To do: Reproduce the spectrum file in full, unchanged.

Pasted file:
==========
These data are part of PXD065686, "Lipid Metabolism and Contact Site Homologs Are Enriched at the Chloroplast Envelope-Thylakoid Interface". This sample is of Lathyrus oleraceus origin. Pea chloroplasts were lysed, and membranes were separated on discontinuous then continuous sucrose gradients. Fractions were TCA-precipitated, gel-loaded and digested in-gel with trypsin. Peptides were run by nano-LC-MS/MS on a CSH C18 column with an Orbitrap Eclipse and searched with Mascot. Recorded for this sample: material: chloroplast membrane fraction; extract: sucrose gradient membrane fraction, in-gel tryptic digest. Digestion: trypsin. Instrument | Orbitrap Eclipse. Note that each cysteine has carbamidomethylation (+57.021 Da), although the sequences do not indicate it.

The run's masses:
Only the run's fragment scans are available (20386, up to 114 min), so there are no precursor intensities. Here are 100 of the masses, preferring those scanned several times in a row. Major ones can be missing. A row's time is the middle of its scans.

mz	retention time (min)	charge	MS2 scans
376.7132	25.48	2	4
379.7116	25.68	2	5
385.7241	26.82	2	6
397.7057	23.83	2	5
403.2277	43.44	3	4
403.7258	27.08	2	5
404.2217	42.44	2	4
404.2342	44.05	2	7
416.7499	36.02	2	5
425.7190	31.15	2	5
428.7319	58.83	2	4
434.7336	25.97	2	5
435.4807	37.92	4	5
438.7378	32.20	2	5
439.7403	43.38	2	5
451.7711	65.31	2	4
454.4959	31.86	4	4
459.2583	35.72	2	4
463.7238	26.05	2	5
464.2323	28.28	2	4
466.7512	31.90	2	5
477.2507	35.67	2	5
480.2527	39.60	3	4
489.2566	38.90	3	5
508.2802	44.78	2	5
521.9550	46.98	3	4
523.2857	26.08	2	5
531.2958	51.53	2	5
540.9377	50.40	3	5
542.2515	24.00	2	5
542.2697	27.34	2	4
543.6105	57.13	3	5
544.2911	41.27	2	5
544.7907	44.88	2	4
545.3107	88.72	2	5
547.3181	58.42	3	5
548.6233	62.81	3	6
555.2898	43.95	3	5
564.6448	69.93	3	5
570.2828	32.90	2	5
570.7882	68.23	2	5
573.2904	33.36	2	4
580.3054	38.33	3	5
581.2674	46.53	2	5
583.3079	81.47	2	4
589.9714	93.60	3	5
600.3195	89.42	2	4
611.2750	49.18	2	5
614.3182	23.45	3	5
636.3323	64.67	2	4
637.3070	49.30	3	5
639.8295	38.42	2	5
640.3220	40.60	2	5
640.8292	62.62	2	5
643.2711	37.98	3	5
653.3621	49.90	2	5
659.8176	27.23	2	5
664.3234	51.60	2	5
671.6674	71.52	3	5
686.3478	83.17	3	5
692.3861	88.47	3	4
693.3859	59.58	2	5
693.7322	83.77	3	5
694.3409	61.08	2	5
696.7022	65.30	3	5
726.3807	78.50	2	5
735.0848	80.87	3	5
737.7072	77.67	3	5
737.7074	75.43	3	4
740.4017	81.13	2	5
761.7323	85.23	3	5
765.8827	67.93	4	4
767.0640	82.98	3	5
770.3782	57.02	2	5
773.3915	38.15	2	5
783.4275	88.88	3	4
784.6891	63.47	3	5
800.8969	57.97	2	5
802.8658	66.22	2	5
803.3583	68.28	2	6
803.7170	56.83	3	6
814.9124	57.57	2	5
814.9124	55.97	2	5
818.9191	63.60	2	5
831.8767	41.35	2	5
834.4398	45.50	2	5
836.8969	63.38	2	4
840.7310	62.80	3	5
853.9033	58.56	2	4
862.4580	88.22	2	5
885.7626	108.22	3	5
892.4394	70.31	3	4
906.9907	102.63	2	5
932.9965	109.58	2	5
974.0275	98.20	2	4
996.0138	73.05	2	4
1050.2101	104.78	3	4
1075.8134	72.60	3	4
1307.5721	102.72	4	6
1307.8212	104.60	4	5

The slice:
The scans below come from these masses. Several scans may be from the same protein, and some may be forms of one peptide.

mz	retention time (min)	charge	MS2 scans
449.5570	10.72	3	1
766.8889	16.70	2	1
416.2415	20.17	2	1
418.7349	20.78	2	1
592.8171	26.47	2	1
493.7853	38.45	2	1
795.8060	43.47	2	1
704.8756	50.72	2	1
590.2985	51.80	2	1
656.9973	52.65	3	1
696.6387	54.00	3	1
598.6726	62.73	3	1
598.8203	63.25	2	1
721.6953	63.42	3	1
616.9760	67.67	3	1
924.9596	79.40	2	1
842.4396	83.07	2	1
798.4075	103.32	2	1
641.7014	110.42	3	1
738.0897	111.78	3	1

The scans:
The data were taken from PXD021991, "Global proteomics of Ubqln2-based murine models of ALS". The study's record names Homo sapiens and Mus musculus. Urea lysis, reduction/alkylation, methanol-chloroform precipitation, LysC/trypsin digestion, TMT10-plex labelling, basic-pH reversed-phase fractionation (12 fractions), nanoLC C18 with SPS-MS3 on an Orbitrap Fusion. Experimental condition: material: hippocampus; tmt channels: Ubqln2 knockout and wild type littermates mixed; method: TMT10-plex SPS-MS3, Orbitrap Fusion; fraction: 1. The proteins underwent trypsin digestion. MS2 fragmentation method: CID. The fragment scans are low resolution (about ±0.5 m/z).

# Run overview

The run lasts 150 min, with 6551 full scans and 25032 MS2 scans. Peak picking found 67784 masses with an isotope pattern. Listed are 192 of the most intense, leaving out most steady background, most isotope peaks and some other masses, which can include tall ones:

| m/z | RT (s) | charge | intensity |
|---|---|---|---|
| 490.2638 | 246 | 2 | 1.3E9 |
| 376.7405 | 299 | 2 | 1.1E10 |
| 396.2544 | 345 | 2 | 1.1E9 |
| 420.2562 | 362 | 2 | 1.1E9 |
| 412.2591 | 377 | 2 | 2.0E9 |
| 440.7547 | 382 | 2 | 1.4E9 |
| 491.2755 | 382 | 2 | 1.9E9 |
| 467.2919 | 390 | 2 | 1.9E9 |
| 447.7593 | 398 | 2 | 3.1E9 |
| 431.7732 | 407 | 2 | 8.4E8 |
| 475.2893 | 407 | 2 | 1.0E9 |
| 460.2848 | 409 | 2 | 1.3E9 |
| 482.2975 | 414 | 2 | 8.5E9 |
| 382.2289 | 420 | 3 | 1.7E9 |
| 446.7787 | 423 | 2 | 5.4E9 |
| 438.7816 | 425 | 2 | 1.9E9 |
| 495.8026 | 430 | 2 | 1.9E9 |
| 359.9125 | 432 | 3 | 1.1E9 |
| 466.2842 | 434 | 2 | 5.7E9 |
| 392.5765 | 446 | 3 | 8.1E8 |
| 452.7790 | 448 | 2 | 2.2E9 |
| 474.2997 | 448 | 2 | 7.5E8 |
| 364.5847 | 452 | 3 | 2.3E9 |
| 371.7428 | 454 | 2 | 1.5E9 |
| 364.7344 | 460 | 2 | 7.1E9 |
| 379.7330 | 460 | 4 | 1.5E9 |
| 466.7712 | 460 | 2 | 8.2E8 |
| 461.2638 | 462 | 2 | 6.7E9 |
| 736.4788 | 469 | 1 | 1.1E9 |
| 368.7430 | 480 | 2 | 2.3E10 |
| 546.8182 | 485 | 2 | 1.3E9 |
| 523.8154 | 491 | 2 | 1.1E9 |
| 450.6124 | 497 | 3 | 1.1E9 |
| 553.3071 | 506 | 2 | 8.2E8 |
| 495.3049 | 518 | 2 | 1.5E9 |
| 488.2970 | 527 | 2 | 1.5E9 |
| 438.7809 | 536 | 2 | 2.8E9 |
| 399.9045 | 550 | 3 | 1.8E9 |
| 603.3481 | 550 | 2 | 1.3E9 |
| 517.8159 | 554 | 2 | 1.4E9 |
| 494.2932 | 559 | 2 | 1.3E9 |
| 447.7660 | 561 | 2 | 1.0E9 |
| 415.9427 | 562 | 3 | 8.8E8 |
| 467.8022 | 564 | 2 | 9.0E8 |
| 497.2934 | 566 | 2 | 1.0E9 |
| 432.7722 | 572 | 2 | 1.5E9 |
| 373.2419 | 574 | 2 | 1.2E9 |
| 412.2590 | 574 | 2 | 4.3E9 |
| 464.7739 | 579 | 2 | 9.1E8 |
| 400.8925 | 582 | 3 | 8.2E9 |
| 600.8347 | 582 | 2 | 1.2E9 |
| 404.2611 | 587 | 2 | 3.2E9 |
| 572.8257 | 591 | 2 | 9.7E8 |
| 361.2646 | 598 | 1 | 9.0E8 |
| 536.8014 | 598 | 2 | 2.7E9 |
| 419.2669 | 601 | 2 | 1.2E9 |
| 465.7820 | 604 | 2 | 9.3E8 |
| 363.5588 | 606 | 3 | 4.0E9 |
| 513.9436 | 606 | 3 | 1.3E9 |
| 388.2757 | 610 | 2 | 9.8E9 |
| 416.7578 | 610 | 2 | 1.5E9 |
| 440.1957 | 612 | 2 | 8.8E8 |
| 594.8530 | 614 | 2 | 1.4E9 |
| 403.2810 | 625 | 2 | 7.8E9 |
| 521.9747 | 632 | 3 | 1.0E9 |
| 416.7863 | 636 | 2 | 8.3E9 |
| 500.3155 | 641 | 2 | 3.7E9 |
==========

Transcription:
These data are part of PXD065686, "Lipid Metabolism and Contact Site Homologs Are Enriched at the Chloroplast Envelope-Thylakoid Interface". This sample is of Lathyrus oleraceus origin. Pea chloroplasts were lysed, and membranes were separated on discontinuous then continuous sucrose gradients. Fractions were TCA-precipitated, gel-loaded and digested in-gel with trypsin. Peptides were run by nano-LC-MS/MS on a CSH C18 column with an Orbitrap Eclipse and searched with Mascot. Recorded for this sample: material: chloroplast membrane fraction; extract: sucrose gradient membrane fraction, in-gel tryptic digest. Digestion: trypsin. Instrument | Orbitrap Eclipse. Note that each cysteine has carbamidomethylation (+57.021 Da), although the sequences do not indicate it.

The run's masses:
Only the run's fragment scans are available (20386, up to 114 min), so there are no precursor intensities. Here are 100 of the masses, preferring those scanned several times in a row. Major ones can be missing. A row's time is the middle of its scans.

mz	retention time (min)	charge	MS2 scans
376.7132	25.48	2	4
379.7116	25.68	2	5
385.7241	26.82	2	6
397.7057	23.83	2	5
403.2277	43.44	3	4
403.7258	27.08	2	5
404.2217	42.44	2	4
404.2342	44.05	2	7
416.7499	36.02	2	5
425.7190	31.15	2	5
428.7319	58.83	2	4
434.7336	25.97	2	5
435.4807	37.92	4	5
438.7378	32.20	2	5
439.7403	43.38	2	5
451.7711	65.31	2	4
454.4959	31.86	4	4
459.2583	35.72	2	4
463.7238	26.05	2	5
464.2323	28.28	2	4
466.7512	31.90	2	5
477.2507	35.67	2	5
480.2527	39.60	3	4
489.2566	38.90	3	5
508.2802	44.78	2	5
521.9550	46.98	3	4
523.2857	26.08	2	5
531.2958	51.53	2	5
540.9377	50.40	3	5
542.2515	24.00	2	5
542.2697	27.34	2	4
543.6105	57.13	3	5
544.2911	41.27	2	5
544.7907	44.88	2	4
545.3107	88.72	2	5
547.3181	58.42	3	5
548.6233	62.81	3	6
555.2898	43.95	3	5
564.6448	69.93	3	5
570.2828	32.90	2	5
570.7882	68.23	2	5
573.2904	33.36	2	4
580.3054	38.33	3	5
581.2674	46.53	2	5
583.3079	81.47	2	4
589.9714	93.60	3	5
600.3195	89.42	2	4
611.2750	49.18	2	5
614.3182	23.45	3	5
636.3323	64.67	2	4
637.3070	49.30	3	5
639.8295	38.42	2	5
640.3220	40.60	2	5
640.8292	62.62	2	5
643.2711	37.98	3	5
653.3621	49.90	2	5
659.8176	27.23	2	5
664.3234	51.60	2	5
671.6674	71.52	3	5
686.3478	83.17	3	5
692.3861	88.47	3	4
693.3859	59.58	2	5
693.7322	83.77	3	5
694.3409	61.08	2	5
696.7022	65.30	3	5
726.3807	78.50	2	5
735.0848	80.87	3	5
737.7072	77.67	3	5
737.7074	75.43	3	4
740.4017	81.13	2	5
761.7323	85.23	3	5
765.8827	67.93	4	4
767.0640	82.98	3	5
770.3782	57.02	2	5
773.3915	38.15	2	5
783.4275	88.88	3	4
784.6891	63.47	3	5
800.8969	57.97	2	5
802.8658	66.22	2	5
803.3583	68.28	2	6
803.7170	56.83	3	6
814.9124	57.57	2	5
814.9124	55.97	2	5
818.9191	63.60	2	5
831.8767	41.35	2	5
834.4398	45.50	2	5
836.8969	63.38	2	4
840.7310	62.80	3	5
853.9033	58.56	2	4
862.4580	88.22	2	5
885.7626	108.22	3	5
892.4394	70.31	3	4
906.9907	102.63	2	5
932.9965	109.58	2	5
974.0275	98.20	2	4
996.0138	73.05	2	4
1050.2101	104.78	3	4
1075.8134	72.60	3	4
1307.5721	102.72	4	6
1307.8212	104.60	4	5

The slice:
The scans below come from these masses. Several scans may be from the same protein, and some may be forms of one peptide.

mz	retention time (min)	charge	MS2 scans
449.5570	10.72	3	1
766.8889	16.70	2	1
416.2415	20.17	2	1
418.7349	20.78	2	1
592.8171	26.47	2	1
493.7853	38.45	2	1
795.8060	43.47	2	1
704.8756	50.72	2	1
590.2985	51.80	2	1
656.9973	52.65	3	1
696.6387	54.00	3	1
598.6726	62.73	3	1
598.8203	63.25	2	1
721.6953	63.42	3	1
616.9760	67.67	3	1
924.9596	79.40	2	1
842.4396	83.07	2	1
798.4075	103.32	2	1
641.7014	110.42	3	1
738.0897	111.78	3	1

The scans:
The data were taken from PXD021991, "Global proteomics of Ubqln2-based murine models of ALS". The study's record names Homo sapiens and Mus musculus. Urea lysis, reduction/alkylation, methanol-chloroform precipitation, LysC/trypsin digestion, TMT10-plex labelling, basic-pH reversed-phase fractionation (12 fractions), nanoLC C18 with SPS-MS3 on an Orbitrap Fusion. Experimental condition: material: hippocampus; tmt channels: Ubqln2 knockout and wild type littermates mixed; method: TMT10-plex SPS-MS3, Orbitrap Fusion; fraction: 1. The proteins underwent trypsin digestion. MS2 fragmentation method: CID. The fragment scans are low resolution (about ±0.5 m/z).

# Run overview

The run lasts 150 min, with 6551 full scans and 25032 MS2 scans. Peak picking found 67784 masses with an isotope pattern. Listed are 192 of the most intense, leaving out most steady background, most isotope peaks and some other masses, which can include tall ones:

| m/z | RT (s) | charge | intensity |
|---|---|---|---|
| 490.2638 | 246 | 2 | 1.3E9 |
| 376.7405 | 299 | 2 | 1.1E10 |
| 396.2544 | 345 | 2 | 1.1E9 |
| 420.2562 | 362 | 2 | 1.1E9 |
| 412.2591 | 377 | 2 | 2.0E9 |
| 440.7547 | 382 | 2 | 1.4E9 |
| 491.2755 | 382 | 2 | 1.9E9 |
| 467.2919 | 390 | 2 | 1.9E9 |
| 447.7593 | 398 | 2 | 3.1E9 |
| 431.7732 | 407 | 2 | 8.4E8 |
| 475.2893 | 407 | 2 | 1.0E9 |
| 460.2848 | 409 | 2 | 1.3E9 |
| 482.2975 | 414 | 2 | 8.5E9 |
| 382.2289 | 420 | 3 | 1.7E9 |
| 446.7787 | 423 | 2 | 5.4E9 |
| 438.7816 | 425 | 2 | 1.9E9 |
| 495.8026 | 430 | 2 | 1.9E9 |
| 359.9125 | 432 | 3 | 1.1E9 |
| 466.2842 | 434 | 2 | 5.7E9 |
| 392.5765 | 446 | 3 | 8.1E8 |
| 452.7790 | 448 | 2 | 2.2E9 |
| 474.2997 | 448 | 2 | 7.5E8 |
| 364.5847 | 452 | 3 | 2.3E9 |
| 371.7428 | 454 | 2 | 1.5E9 |
| 364.7344 | 460 | 2 | 7.1E9 |
| 379.7330 | 460 | 4 | 1.5E9 |
| 466.7712 | 460 | 2 | 8.2E8 |
| 461.2638 | 462 | 2 | 6.7E9 |
| 736.4788 | 469 | 1 | 1.1E9 |
| 368.7430 | 480 | 2 | 2.3E10 |
| 546.8182 | 485 | 2 | 1.3E9 |
| 523.8154 | 491 | 2 | 1.1E9 |
| 450.6124 | 497 | 3 | 1.1E9 |
| 553.3071 | 506 | 2 | 8.2E8 |
| 495.3049 | 518 | 2 | 1.5E9 |
| 488.2970 | 527 | 2 | 1.5E9 |
| 438.7809 | 536 | 2 | 2.8E9 |
| 399.9045 | 550 | 3 | 1.8E9 |
| 603.3481 | 550 | 2 | 1.3E9 |
| 517.8159 | 554 | 2 | 1.4E9 |
| 494.2932 | 559 | 2 | 1.3E9 |
| 447.7660 | 561 | 2 | 1.0E9 |
| 415.9427 | 562 | 3 | 8.8E8 |
| 467.8022 | 564 | 2 | 9.0E8 |
| 497.2934 | 566 | 2 | 1.0E9 |
| 432.7722 | 572 | 2 | 1.5E9 |
| 373.2419 | 574 | 2 | 1.2E9 |
| 412.2590 | 574 | 2 | 4.3E9 |
| 464.7739 | 579 | 2 | 9.1E8 |
| 400.8925 | 582 | 3 | 8.2E9 |
| 600.8347 | 582 | 2 | 1.2E9 |
| 404.2611 | 587 | 2 | 3.2E9 |
| 572.8257 | 591 | 2 | 9.7E8 |
| 361.2646 | 598 | 1 | 9.0E8 |
| 536.8014 | 598 | 2 | 2.7E9 |
| 419.2669 | 601 | 2 | 1.2E9 |
| 465.7820 | 604 | 2 | 9.3E8 |
| 363.5588 | 606 | 3 | 4.0E9 |
| 513.9436 | 606 | 3 | 1.3E9 |
| 388.2757 | 610 | 2 | 9.8E9 |
| 416.7578 | 610 | 2 | 1.5E9 |
| 440.1957 | 612 | 2 | 8.8E8 |
| 594.8530 | 614 | 2 | 1.4E9 |
| 403.2810 | 625 | 2 | 7.8E9 |
| 521.9747 | 632 | 3 | 1.0E9 |
| 416.7863 | 636 | 2 | 8.3E9 |
| 500.3155 | 641 | 2 | 3.7E9 |